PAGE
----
Mirjam Strasser, head of sales and acquisitions at Autentic Distribution, explores how the market is changing for factual content and discusses the new shows the German company is showcasing via C21’s Digital Screenings this week.What are the big trends in the factual sector right now, in particular the rise of ‘premium factual’?
First of all, blue-chip nature programmes are still the content that can achieve the highest licence fees. Lots of clients are eagerly looking for the next big natural history hit. Climate programmes and conservation topics are getting more and more popular. Apart from that, ancient history is working well for a broad range of clients that are looking for more programmes about Ancient Egypt, the pyramids and the Romans.
I have to say that Second World War programmes are also still working, no matter how much content there is on the market about Hitler and the Nazis. Series about conspiracy theories are required by many clients and we are looking for another series of this kind to acquire. The new space race is a hot topic; we are launching New Space – The Race is Back On at Mipcom. For AVoD and FAST channels, we find that male-oriented factual series that can be stripped are working brilliantly, for example, series about tough jobs or extreme constructions.How are things like the economy and eco-awareness impacting the market for travel programming?
Eco-awareness has had a big impact on travel programmes. There is a ‘young adventurers’ trend in travel programming but these travellers are very aware of the resources they consume and the waste they are producing. There is also a trend to travel on a low budget and that ‘less is more’ in travelling. This leads to a very authentic way of presenting or hosting a film and we are curious to see how these titles work for our buyers at Mipcom. We have two in our luggage for Cannes: Nepal – A Journey From West to East and Israel’s National Trail. The latter is a film by Autentic’s own production team to commemorate the 75th anniversary of the founding of the State of Israel in May 2023.How have the streamers changed things in natural history and how can traditional broadcasters compete?
Streamers are investing heavily in natural history docs and traditional broadcasters can only compete with them if they are a confirmed production partner on projects from the beginning, taking over a big part of the budget. Coming onboard later is almost impossible as the streamers want holdbacks for TV and make complete buyouts.How can the history and science genres reach beyond their traditional demographics and tap into new audiences?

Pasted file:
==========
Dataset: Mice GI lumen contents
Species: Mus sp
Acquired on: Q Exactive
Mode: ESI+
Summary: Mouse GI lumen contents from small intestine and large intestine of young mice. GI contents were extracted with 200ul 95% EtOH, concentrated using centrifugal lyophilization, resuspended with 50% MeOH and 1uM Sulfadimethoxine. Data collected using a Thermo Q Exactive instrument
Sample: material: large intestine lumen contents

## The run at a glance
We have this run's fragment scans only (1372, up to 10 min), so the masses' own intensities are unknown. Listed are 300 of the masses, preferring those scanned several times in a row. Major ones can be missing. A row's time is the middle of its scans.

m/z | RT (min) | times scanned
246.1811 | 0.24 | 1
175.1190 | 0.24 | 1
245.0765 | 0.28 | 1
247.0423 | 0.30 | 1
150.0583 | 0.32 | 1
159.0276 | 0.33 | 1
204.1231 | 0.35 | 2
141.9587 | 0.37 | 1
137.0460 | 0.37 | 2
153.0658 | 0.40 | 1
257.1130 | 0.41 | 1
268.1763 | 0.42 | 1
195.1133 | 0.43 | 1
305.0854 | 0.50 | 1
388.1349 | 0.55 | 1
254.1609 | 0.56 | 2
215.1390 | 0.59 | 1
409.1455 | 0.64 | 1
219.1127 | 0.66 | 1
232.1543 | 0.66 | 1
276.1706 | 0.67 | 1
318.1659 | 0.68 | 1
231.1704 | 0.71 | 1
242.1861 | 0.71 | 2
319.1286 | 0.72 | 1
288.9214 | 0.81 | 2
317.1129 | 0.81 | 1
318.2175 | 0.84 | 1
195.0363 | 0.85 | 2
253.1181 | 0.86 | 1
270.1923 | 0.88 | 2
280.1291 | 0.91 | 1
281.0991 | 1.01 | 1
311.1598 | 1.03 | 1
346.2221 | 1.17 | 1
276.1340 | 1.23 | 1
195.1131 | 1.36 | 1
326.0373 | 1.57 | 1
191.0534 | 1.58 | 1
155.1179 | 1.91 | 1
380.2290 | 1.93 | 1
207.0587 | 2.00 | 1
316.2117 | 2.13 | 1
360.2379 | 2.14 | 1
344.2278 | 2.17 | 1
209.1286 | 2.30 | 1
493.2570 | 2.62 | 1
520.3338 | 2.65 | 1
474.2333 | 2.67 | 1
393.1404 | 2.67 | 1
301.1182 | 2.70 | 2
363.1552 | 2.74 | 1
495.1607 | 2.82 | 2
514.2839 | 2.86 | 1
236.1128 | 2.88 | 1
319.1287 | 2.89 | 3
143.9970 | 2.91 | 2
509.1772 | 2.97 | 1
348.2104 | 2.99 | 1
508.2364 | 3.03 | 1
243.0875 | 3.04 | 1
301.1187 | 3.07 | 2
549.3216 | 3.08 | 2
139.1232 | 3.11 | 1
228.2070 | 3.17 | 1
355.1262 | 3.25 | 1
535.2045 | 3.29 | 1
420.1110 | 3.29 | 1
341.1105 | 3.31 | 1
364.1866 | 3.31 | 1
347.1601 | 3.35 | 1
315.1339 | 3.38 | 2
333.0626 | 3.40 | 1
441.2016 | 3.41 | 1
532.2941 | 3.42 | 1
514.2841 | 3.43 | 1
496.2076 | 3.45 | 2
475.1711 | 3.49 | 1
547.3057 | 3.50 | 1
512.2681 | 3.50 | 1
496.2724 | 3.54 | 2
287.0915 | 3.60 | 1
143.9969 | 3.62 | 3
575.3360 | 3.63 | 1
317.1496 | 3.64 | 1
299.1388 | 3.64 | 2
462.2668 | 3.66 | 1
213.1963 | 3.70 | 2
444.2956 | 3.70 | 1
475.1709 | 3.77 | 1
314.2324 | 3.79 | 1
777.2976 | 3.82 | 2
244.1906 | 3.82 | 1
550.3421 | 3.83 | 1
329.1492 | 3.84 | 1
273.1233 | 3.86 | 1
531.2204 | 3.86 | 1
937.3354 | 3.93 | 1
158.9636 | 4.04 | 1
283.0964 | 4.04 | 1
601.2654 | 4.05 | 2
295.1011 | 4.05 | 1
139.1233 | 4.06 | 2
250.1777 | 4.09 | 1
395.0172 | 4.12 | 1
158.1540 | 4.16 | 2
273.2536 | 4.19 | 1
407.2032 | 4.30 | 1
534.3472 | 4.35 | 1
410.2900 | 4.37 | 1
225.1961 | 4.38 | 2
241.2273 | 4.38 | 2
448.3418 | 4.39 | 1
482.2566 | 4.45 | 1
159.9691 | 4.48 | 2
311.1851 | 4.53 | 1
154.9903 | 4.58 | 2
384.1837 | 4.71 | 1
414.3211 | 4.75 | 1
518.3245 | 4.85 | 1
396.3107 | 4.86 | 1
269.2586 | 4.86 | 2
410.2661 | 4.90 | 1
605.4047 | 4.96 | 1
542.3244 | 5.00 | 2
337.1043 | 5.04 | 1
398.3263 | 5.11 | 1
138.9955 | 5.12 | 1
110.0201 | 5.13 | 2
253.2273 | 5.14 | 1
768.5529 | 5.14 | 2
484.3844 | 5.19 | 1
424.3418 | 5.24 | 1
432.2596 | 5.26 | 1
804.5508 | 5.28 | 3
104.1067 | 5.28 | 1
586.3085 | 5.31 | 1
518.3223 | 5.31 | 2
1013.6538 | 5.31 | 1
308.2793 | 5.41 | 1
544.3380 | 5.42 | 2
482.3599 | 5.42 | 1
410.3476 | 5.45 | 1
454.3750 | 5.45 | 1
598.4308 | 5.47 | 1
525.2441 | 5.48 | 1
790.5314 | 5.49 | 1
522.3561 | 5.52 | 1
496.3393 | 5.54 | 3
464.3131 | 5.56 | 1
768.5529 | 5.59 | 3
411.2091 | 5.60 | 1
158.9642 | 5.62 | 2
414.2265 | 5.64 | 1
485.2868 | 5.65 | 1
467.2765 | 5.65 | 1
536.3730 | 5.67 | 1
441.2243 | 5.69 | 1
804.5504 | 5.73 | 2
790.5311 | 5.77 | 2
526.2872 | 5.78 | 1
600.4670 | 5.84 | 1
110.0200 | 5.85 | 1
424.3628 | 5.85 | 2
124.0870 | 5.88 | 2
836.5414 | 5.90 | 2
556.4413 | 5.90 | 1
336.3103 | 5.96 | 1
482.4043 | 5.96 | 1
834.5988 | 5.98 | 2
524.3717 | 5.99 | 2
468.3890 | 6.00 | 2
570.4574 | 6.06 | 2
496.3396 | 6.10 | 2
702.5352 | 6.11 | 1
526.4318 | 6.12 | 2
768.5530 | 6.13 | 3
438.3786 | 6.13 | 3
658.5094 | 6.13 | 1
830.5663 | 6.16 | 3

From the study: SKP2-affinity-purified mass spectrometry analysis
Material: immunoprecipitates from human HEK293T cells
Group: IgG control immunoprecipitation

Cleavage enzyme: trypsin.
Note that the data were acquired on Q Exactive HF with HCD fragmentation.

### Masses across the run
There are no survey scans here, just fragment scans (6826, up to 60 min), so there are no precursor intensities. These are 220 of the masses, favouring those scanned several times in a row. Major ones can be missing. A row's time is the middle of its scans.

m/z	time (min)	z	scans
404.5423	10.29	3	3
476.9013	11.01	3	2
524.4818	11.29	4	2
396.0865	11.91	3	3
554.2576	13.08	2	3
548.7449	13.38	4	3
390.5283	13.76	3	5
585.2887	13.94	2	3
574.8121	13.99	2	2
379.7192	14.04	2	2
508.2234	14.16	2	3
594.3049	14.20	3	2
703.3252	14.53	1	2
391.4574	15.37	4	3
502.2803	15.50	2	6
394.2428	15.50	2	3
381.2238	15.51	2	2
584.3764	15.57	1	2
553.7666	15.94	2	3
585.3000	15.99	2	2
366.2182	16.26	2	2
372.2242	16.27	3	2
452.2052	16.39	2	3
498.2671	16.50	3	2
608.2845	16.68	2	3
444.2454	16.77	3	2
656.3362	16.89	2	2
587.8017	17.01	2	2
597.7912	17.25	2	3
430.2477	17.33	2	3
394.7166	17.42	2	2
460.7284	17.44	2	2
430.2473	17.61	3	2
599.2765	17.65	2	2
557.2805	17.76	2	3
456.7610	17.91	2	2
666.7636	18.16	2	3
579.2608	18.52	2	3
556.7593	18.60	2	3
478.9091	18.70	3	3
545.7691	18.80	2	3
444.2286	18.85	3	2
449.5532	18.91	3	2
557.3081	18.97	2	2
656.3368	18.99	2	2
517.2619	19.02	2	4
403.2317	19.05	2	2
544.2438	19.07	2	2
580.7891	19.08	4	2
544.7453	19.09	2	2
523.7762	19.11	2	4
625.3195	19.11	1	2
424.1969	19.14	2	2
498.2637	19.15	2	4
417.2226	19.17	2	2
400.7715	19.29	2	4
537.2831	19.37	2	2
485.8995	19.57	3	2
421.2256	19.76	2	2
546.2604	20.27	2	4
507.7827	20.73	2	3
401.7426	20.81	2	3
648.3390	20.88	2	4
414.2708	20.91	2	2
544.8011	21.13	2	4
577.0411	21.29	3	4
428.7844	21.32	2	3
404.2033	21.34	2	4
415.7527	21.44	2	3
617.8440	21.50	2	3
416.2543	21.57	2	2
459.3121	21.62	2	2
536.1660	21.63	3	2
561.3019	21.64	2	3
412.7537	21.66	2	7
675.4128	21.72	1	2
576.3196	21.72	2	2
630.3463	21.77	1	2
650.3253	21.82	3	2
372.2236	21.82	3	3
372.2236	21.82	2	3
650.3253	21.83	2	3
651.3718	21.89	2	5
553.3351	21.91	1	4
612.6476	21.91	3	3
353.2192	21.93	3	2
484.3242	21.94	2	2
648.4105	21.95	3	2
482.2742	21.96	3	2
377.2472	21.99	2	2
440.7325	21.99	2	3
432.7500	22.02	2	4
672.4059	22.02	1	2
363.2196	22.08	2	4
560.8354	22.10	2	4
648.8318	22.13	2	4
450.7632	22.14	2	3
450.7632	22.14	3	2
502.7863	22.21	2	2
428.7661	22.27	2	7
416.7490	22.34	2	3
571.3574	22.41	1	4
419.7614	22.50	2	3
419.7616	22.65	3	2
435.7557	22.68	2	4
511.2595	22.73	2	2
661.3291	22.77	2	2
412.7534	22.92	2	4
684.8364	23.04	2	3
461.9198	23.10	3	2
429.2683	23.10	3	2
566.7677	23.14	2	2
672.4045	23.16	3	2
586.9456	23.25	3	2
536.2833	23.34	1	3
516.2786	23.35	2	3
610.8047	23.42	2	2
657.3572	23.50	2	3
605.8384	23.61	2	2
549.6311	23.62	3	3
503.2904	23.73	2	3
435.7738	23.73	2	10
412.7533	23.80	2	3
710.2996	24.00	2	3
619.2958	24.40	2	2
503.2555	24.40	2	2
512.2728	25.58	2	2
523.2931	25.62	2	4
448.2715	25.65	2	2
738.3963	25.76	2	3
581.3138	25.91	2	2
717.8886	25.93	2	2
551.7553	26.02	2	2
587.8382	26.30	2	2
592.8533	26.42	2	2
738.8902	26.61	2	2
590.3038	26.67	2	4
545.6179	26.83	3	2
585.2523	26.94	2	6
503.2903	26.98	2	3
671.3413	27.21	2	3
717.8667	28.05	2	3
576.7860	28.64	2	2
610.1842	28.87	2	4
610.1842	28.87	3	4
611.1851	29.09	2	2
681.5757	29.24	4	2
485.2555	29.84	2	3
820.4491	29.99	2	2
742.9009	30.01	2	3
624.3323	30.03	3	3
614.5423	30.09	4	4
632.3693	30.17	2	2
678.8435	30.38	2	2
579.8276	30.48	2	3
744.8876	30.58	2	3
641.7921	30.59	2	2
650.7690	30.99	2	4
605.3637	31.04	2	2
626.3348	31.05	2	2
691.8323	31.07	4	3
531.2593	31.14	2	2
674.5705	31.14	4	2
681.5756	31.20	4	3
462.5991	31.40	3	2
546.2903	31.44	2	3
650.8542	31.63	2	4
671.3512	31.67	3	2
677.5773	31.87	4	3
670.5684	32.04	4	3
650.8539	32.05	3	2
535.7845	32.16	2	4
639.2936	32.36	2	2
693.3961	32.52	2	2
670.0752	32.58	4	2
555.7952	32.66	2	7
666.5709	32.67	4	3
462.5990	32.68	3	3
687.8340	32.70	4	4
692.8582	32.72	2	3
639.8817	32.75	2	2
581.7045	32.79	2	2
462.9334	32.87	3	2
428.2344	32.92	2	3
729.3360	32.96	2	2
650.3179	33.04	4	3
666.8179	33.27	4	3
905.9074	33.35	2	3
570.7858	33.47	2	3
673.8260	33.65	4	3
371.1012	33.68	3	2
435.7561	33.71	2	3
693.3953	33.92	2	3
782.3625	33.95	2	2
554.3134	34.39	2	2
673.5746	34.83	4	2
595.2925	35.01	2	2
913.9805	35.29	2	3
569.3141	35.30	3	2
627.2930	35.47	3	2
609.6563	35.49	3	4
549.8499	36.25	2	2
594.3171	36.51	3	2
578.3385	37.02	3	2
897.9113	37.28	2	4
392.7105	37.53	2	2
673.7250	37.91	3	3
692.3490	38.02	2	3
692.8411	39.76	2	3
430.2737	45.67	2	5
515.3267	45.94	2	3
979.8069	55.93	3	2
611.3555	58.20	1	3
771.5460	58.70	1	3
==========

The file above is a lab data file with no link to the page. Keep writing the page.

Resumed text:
Quickly paced pop-science shows, with CGI and about topics that are of interest to younger people, work best in the younger demographics, such as our new series 42 – The Answer to Almost Everything. In the history genre, we have our latest production with Canadian producer Go Button Media being delivered at the end of this year. It’s called Deadly Science and it raised a lot of presale interest at MipTV. This six-parter tells the story of iconic inventors, scientists and explorers who paid an extreme price for their work. It features facts that were basically unknown or not known by a broad audience before, and the series comes alive by using archive, experts, CGI and historic reenactments. These elements are nowadays essential to keep the young audiences in their seats.How is demand for magazine-style factual-entertainment formats changing?
Buyers often tell me there are not enough factual entertainment formats on the market; everyone is looking for the next big thing. These magazine-style series get more and more diverse, which is a good thing, and localised series work best for many. Other buyers, on the contrary, seek global formats, so for a distributor it is difficult to satisfy everyone. We come to Mipcom with Germany’s most popular car magazine show, Grip, which we have re-versioned to fit the international market.With mergers and takeovers galore, what new opportunities do you see in the factual market right now?
Autentic has its own production unit and with new streamers like Discovery+ and Disney+ launching in more and more countries, there are new opportunities now to produce originals and more possibilities to get shows funded.How is your content catalogue changing, in terms of genres and suppliers?